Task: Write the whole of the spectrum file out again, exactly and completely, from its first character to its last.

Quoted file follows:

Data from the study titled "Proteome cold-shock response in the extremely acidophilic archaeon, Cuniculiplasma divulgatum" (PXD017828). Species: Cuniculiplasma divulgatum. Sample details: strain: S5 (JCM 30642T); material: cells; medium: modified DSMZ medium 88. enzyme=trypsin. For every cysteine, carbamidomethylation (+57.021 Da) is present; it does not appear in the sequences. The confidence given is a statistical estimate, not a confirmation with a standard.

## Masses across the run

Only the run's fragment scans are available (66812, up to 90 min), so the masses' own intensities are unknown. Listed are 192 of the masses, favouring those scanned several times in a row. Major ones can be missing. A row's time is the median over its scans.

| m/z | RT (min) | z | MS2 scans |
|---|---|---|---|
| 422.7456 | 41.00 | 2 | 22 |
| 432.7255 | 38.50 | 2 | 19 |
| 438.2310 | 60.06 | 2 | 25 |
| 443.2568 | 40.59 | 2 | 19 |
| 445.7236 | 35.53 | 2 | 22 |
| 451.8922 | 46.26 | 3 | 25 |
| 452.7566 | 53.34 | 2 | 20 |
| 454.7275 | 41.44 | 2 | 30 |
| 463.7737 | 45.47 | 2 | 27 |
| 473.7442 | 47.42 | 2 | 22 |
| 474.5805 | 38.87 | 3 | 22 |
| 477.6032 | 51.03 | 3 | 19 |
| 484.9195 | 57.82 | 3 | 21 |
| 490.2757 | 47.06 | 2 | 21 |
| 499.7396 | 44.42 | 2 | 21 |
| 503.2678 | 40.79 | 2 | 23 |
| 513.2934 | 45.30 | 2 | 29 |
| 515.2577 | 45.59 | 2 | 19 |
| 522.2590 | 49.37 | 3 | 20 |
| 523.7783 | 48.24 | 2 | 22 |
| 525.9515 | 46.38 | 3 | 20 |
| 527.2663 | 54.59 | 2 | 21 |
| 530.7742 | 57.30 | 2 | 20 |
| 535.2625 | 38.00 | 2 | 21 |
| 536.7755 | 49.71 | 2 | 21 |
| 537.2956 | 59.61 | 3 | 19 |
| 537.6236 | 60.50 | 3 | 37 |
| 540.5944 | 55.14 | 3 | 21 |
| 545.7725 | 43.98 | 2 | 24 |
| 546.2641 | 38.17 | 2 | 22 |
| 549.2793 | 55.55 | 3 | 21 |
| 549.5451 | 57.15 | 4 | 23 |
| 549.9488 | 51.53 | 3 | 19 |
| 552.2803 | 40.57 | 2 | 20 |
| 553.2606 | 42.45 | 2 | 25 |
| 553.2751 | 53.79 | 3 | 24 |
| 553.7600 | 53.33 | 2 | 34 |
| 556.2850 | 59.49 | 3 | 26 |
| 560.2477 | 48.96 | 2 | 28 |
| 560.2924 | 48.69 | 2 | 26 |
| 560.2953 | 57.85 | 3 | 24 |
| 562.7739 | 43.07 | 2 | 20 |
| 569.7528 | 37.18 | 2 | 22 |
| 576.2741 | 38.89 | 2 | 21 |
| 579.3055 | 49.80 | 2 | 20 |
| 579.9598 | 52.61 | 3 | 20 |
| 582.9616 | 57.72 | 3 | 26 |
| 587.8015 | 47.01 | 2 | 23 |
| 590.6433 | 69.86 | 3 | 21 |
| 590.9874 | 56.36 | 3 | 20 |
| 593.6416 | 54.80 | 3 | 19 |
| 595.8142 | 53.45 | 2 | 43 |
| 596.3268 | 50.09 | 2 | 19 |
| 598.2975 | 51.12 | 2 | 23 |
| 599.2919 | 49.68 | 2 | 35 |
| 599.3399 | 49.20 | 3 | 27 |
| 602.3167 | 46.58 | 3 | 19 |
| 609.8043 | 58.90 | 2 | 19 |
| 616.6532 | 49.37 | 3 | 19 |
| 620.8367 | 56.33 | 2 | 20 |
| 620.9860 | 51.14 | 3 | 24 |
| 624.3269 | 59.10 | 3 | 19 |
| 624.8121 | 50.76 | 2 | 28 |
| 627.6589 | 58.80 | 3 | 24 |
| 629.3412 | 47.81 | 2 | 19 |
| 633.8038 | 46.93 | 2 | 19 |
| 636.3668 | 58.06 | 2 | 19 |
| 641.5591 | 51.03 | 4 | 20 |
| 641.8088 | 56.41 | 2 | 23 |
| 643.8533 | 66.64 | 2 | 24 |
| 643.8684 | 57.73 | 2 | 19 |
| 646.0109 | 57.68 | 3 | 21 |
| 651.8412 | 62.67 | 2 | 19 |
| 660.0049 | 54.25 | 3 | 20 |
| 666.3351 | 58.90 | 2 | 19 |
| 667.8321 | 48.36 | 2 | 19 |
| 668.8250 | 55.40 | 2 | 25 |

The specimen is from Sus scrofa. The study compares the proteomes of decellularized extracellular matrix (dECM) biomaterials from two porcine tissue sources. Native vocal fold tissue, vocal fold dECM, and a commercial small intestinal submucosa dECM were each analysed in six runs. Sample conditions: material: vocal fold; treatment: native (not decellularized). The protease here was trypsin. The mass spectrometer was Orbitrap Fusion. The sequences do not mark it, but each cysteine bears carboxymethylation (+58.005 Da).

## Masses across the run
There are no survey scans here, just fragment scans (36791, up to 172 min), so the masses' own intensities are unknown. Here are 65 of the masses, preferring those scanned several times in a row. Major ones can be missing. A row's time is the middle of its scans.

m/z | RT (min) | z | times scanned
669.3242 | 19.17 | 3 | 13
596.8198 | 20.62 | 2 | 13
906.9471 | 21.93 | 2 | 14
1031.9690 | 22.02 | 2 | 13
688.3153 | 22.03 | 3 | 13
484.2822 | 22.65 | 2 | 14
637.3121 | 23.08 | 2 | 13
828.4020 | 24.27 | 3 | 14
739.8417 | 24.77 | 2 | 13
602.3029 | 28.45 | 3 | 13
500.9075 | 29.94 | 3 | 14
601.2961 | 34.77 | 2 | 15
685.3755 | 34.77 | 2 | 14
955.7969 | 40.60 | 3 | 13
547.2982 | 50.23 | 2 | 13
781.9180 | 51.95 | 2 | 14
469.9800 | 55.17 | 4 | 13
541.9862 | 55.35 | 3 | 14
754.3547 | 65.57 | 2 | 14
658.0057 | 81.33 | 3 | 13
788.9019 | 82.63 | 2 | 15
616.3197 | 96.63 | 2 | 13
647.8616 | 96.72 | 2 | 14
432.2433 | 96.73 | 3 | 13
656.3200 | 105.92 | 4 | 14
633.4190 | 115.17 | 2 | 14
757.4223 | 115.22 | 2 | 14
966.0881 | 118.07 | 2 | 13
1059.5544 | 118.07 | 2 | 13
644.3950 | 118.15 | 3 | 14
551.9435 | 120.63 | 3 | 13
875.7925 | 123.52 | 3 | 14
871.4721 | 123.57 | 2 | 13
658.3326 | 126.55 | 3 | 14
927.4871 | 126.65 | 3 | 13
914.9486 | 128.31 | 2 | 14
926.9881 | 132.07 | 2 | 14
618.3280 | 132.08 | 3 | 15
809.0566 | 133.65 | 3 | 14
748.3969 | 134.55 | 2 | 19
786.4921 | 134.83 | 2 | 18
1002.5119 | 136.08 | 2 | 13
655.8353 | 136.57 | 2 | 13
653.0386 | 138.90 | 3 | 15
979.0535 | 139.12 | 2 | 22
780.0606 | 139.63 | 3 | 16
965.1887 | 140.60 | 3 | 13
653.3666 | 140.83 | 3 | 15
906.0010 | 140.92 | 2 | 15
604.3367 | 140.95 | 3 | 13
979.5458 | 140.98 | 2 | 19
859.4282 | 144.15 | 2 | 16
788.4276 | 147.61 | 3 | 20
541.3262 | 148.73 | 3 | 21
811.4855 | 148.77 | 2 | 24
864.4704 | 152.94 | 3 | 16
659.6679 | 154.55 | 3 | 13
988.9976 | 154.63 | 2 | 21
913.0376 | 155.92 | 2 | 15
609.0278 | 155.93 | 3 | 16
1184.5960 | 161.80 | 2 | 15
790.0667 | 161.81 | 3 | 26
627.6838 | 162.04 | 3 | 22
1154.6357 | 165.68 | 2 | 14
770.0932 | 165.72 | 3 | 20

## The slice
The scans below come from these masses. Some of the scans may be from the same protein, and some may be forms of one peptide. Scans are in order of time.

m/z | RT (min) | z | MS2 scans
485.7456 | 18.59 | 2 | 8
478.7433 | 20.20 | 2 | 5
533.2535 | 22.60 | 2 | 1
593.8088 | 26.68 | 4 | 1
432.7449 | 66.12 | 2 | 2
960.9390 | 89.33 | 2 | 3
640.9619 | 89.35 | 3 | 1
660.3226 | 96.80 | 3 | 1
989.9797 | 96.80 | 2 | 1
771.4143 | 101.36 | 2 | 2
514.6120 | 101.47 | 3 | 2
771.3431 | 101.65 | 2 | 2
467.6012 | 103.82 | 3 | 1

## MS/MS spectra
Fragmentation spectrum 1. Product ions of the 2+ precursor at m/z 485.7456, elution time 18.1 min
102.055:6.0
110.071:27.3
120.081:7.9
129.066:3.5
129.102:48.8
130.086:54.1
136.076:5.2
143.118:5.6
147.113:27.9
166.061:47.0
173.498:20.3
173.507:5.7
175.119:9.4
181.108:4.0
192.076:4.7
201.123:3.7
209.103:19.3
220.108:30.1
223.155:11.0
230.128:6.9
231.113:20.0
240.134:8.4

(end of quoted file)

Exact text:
Data from the study titled "Proteome cold-shock response in the extremely acidophilic archaeon, Cuniculiplasma divulgatum" (PXD017828). Species: Cuniculiplasma divulgatum. Sample details: strain: S5 (JCM 30642T); material: cells; medium: modified DSMZ medium 88. enzyme=trypsin. For every cysteine, carbamidomethylation (+57.021 Da) is present; it does not appear in the sequences. The confidence given is a statistical estimate, not a confirmation with a standard.

## Masses across the run

Only the run's fragment scans are available (66812, up to 90 min), so the masses' own intensities are unknown. Listed are 192 of the masses, favouring those scanned several times in a row. Major ones can be missing. A row's time is the median over its scans.

| m/z | RT (min) | z | MS2 scans |
|---|---|---|---|
| 422.7456 | 41.00 | 2 | 22 |
| 432.7255 | 38.50 | 2 | 19 |
| 438.2310 | 60.06 | 2 | 25 |
| 443.2568 | 40.59 | 2 | 19 |
| 445.7236 | 35.53 | 2 | 22 |
| 451.8922 | 46.26 | 3 | 25 |
| 452.7566 | 53.34 | 2 | 20 |
| 454.7275 | 41.44 | 2 | 30 |
| 463.7737 | 45.47 | 2 | 27 |
| 473.7442 | 47.42 | 2 | 22 |
| 474.5805 | 38.87 | 3 | 22 |
| 477.6032 | 51.03 | 3 | 19 |
| 484.9195 | 57.82 | 3 | 21 |
| 490.2757 | 47.06 | 2 | 21 |
| 499.7396 | 44.42 | 2 | 21 |
| 503.2678 | 40.79 | 2 | 23 |
| 513.2934 | 45.30 | 2 | 29 |
| 515.2577 | 45.59 | 2 | 19 |
| 522.2590 | 49.37 | 3 | 20 |
| 523.7783 | 48.24 | 2 | 22 |
| 525.9515 | 46.38 | 3 | 20 |
| 527.2663 | 54.59 | 2 | 21 |
| 530.7742 | 57.30 | 2 | 20 |
| 535.2625 | 38.00 | 2 | 21 |
| 536.7755 | 49.71 | 2 | 21 |
| 537.2956 | 59.61 | 3 | 19 |
| 537.6236 | 60.50 | 3 | 37 |
| 540.5944 | 55.14 | 3 | 21 |
| 545.7725 | 43.98 | 2 | 24 |
| 546.2641 | 38.17 | 2 | 22 |
| 549.2793 | 55.55 | 3 | 21 |
| 549.5451 | 57.15 | 4 | 23 |
| 549.9488 | 51.53 | 3 | 19 |
| 552.2803 | 40.57 | 2 | 20 |
| 553.2606 | 42.45 | 2 | 25 |
| 553.2751 | 53.79 | 3 | 24 |
| 553.7600 | 53.33 | 2 | 34 |
| 556.2850 | 59.49 | 3 | 26 |
| 560.2477 | 48.96 | 2 | 28 |
| 560.2924 | 48.69 | 2 | 26 |
| 560.2953 | 57.85 | 3 | 24 |
| 562.7739 | 43.07 | 2 | 20 |
| 569.7528 | 37.18 | 2 | 22 |
| 576.2741 | 38.89 | 2 | 21 |
| 579.3055 | 49.80 | 2 | 20 |
| 579.9598 | 52.61 | 3 | 20 |
| 582.9616 | 57.72 | 3 | 26 |
| 587.8015 | 47.01 | 2 | 23 |
| 590.6433 | 69.86 | 3 | 21 |
| 590.9874 | 56.36 | 3 | 20 |
| 593.6416 | 54.80 | 3 | 19 |
| 595.8142 | 53.45 | 2 | 43 |
| 596.3268 | 50.09 | 2 | 19 |
| 598.2975 | 51.12 | 2 | 23 |
| 599.2919 | 49.68 | 2 | 35 |
| 599.3399 | 49.20 | 3 | 27 |
| 602.3167 | 46.58 | 3 | 19 |
| 609.8043 | 58.90 | 2 | 19 |
| 616.6532 | 49.37 | 3 | 19 |
| 620.8367 | 56.33 | 2 | 20 |
| 620.9860 | 51.14 | 3 | 24 |
| 624.3269 | 59.10 | 3 | 19 |
| 624.8121 | 50.76 | 2 | 28 |
| 627.6589 | 58.80 | 3 | 24 |
| 629.3412 | 47.81 | 2 | 19 |
| 633.8038 | 46.93 | 2 | 19 |
| 636.3668 | 58.06 | 2 | 19 |
| 641.5591 | 51.03 | 4 | 20 |
| 641.8088 | 56.41 | 2 | 23 |
| 643.8533 | 66.64 | 2 | 24 |
| 643.8684 | 57.73 | 2 | 19 |
| 646.0109 | 57.68 | 3 | 21 |
| 651.8412 | 62.67 | 2 | 19 |
| 660.0049 | 54.25 | 3 | 20 |
| 666.3351 | 58.90 | 2 | 19 |
| 667.8321 | 48.36 | 2 | 19 |
| 668.8250 | 55.40 | 2 | 25 |

The specimen is from Sus scrofa. The study compares the proteomes of decellularized extracellular matrix (dECM) biomaterials from two porcine tissue sources. Native vocal fold tissue, vocal fold dECM, and a commercial small intestinal submucosa dECM were each analysed in six runs. Sample conditions: material: vocal fold; treatment: native (not decellularized). The protease here was trypsin. The mass spectrometer was Orbitrap Fusion. The sequences do not mark it, but each cysteine bears carboxymethylation (+58.005 Da).

## Masses across the run
There are no survey scans here, just fragment scans (36791, up to 172 min), so the masses' own intensities are unknown. Here are 65 of the masses, preferring those scanned several times in a row. Major ones can be missing. A row's time is the middle of its scans.

m/z | RT (min) | z | times scanned
669.3242 | 19.17 | 3 | 13
596.8198 | 20.62 | 2 | 13
906.9471 | 21.93 | 2 | 14
1031.9690 | 22.02 | 2 | 13
688.3153 | 22.03 | 3 | 13
484.2822 | 22.65 | 2 | 14
637.3121 | 23.08 | 2 | 13
828.4020 | 24.27 | 3 | 14
739.8417 | 24.77 | 2 | 13
602.3029 | 28.45 | 3 | 13
500.9075 | 29.94 | 3 | 14
601.2961 | 34.77 | 2 | 15
685.3755 | 34.77 | 2 | 14
955.7969 | 40.60 | 3 | 13
547.2982 | 50.23 | 2 | 13
781.9180 | 51.95 | 2 | 14
469.9800 | 55.17 | 4 | 13
541.9862 | 55.35 | 3 | 14
754.3547 | 65.57 | 2 | 14
658.0057 | 81.33 | 3 | 13
788.9019 | 82.63 | 2 | 15
616.3197 | 96.63 | 2 | 13
647.8616 | 96.72 | 2 | 14
432.2433 | 96.73 | 3 | 13
656.3200 | 105.92 | 4 | 14
633.4190 | 115.17 | 2 | 14
757.4223 | 115.22 | 2 | 14
966.0881 | 118.07 | 2 | 13
1059.5544 | 118.07 | 2 | 13
644.3950 | 118.15 | 3 | 14
551.9435 | 120.63 | 3 | 13
875.7925 | 123.52 | 3 | 14
871.4721 | 123.57 | 2 | 13
658.3326 | 126.55 | 3 | 14
927.4871 | 126.65 | 3 | 13
914.9486 | 128.31 | 2 | 14
926.9881 | 132.07 | 2 | 14
618.3280 | 132.08 | 3 | 15
809.0566 | 133.65 | 3 | 14
748.3969 | 134.55 | 2 | 19
786.4921 | 134.83 | 2 | 18
1002.5119 | 136.08 | 2 | 13
655.8353 | 136.57 | 2 | 13
653.0386 | 138.90 | 3 | 15
979.0535 | 139.12 | 2 | 22
780.0606 | 139.63 | 3 | 16
965.1887 | 140.60 | 3 | 13
653.3666 | 140.83 | 3 | 15
906.0010 | 140.92 | 2 | 15
604.3367 | 140.95 | 3 | 13
979.5458 | 140.98 | 2 | 19
859.4282 | 144.15 | 2 | 16
788.4276 | 147.61 | 3 | 20
541.3262 | 148.73 | 3 | 21
811.4855 | 148.77 | 2 | 24
864.4704 | 152.94 | 3 | 16
659.6679 | 154.55 | 3 | 13
988.9976 | 154.63 | 2 | 21
913.0376 | 155.92 | 2 | 15
609.0278 | 155.93 | 3 | 16
1184.5960 | 161.80 | 2 | 15
790.0667 | 161.81 | 3 | 26
627.6838 | 162.04 | 3 | 22
1154.6357 | 165.68 | 2 | 14
770.0932 | 165.72 | 3 | 20

## The slice
The scans below come from these masses. Some of the scans may be from the same protein, and some may be forms of one peptide. Scans are in order of time.

m/z | RT (min) | z | MS2 scans
485.7456 | 18.59 | 2 | 8
478.7433 | 20.20 | 2 | 5
533.2535 | 22.60 | 2 | 1
593.8088 | 26.68 | 4 | 1
432.7449 | 66.12 | 2 | 2
960.9390 | 89.33 | 2 | 3
640.9619 | 89.35 | 3 | 1
660.3226 | 96.80 | 3 | 1
989.9797 | 96.80 | 2 | 1
771.4143 | 101.36 | 2 | 2
514.6120 | 101.47 | 3 | 2
771.3431 | 101.65 | 2 | 2
467.6012 | 103.82 | 3 | 1

## MS/MS spectra
Fragmentation spectrum 1. Product ions of the 2+ precursor at m/z 485.7456, elution time 18.1 min
102.055:6.0
110.071:27.3
120.081:7.9
129.066:3.5
129.102:48.8
130.086:54.1
136.076:5.2
143.118:5.6
147.113:27.9
166.061:47.0
173.498:20.3
173.507:5.7
175.119:9.4
181.108:4.0
192.076:4.7
201.123:3.7
209.103:19.3
220.108:30.1
223.155:11.0
230.128:6.9
231.113:20.0
240.134:8.4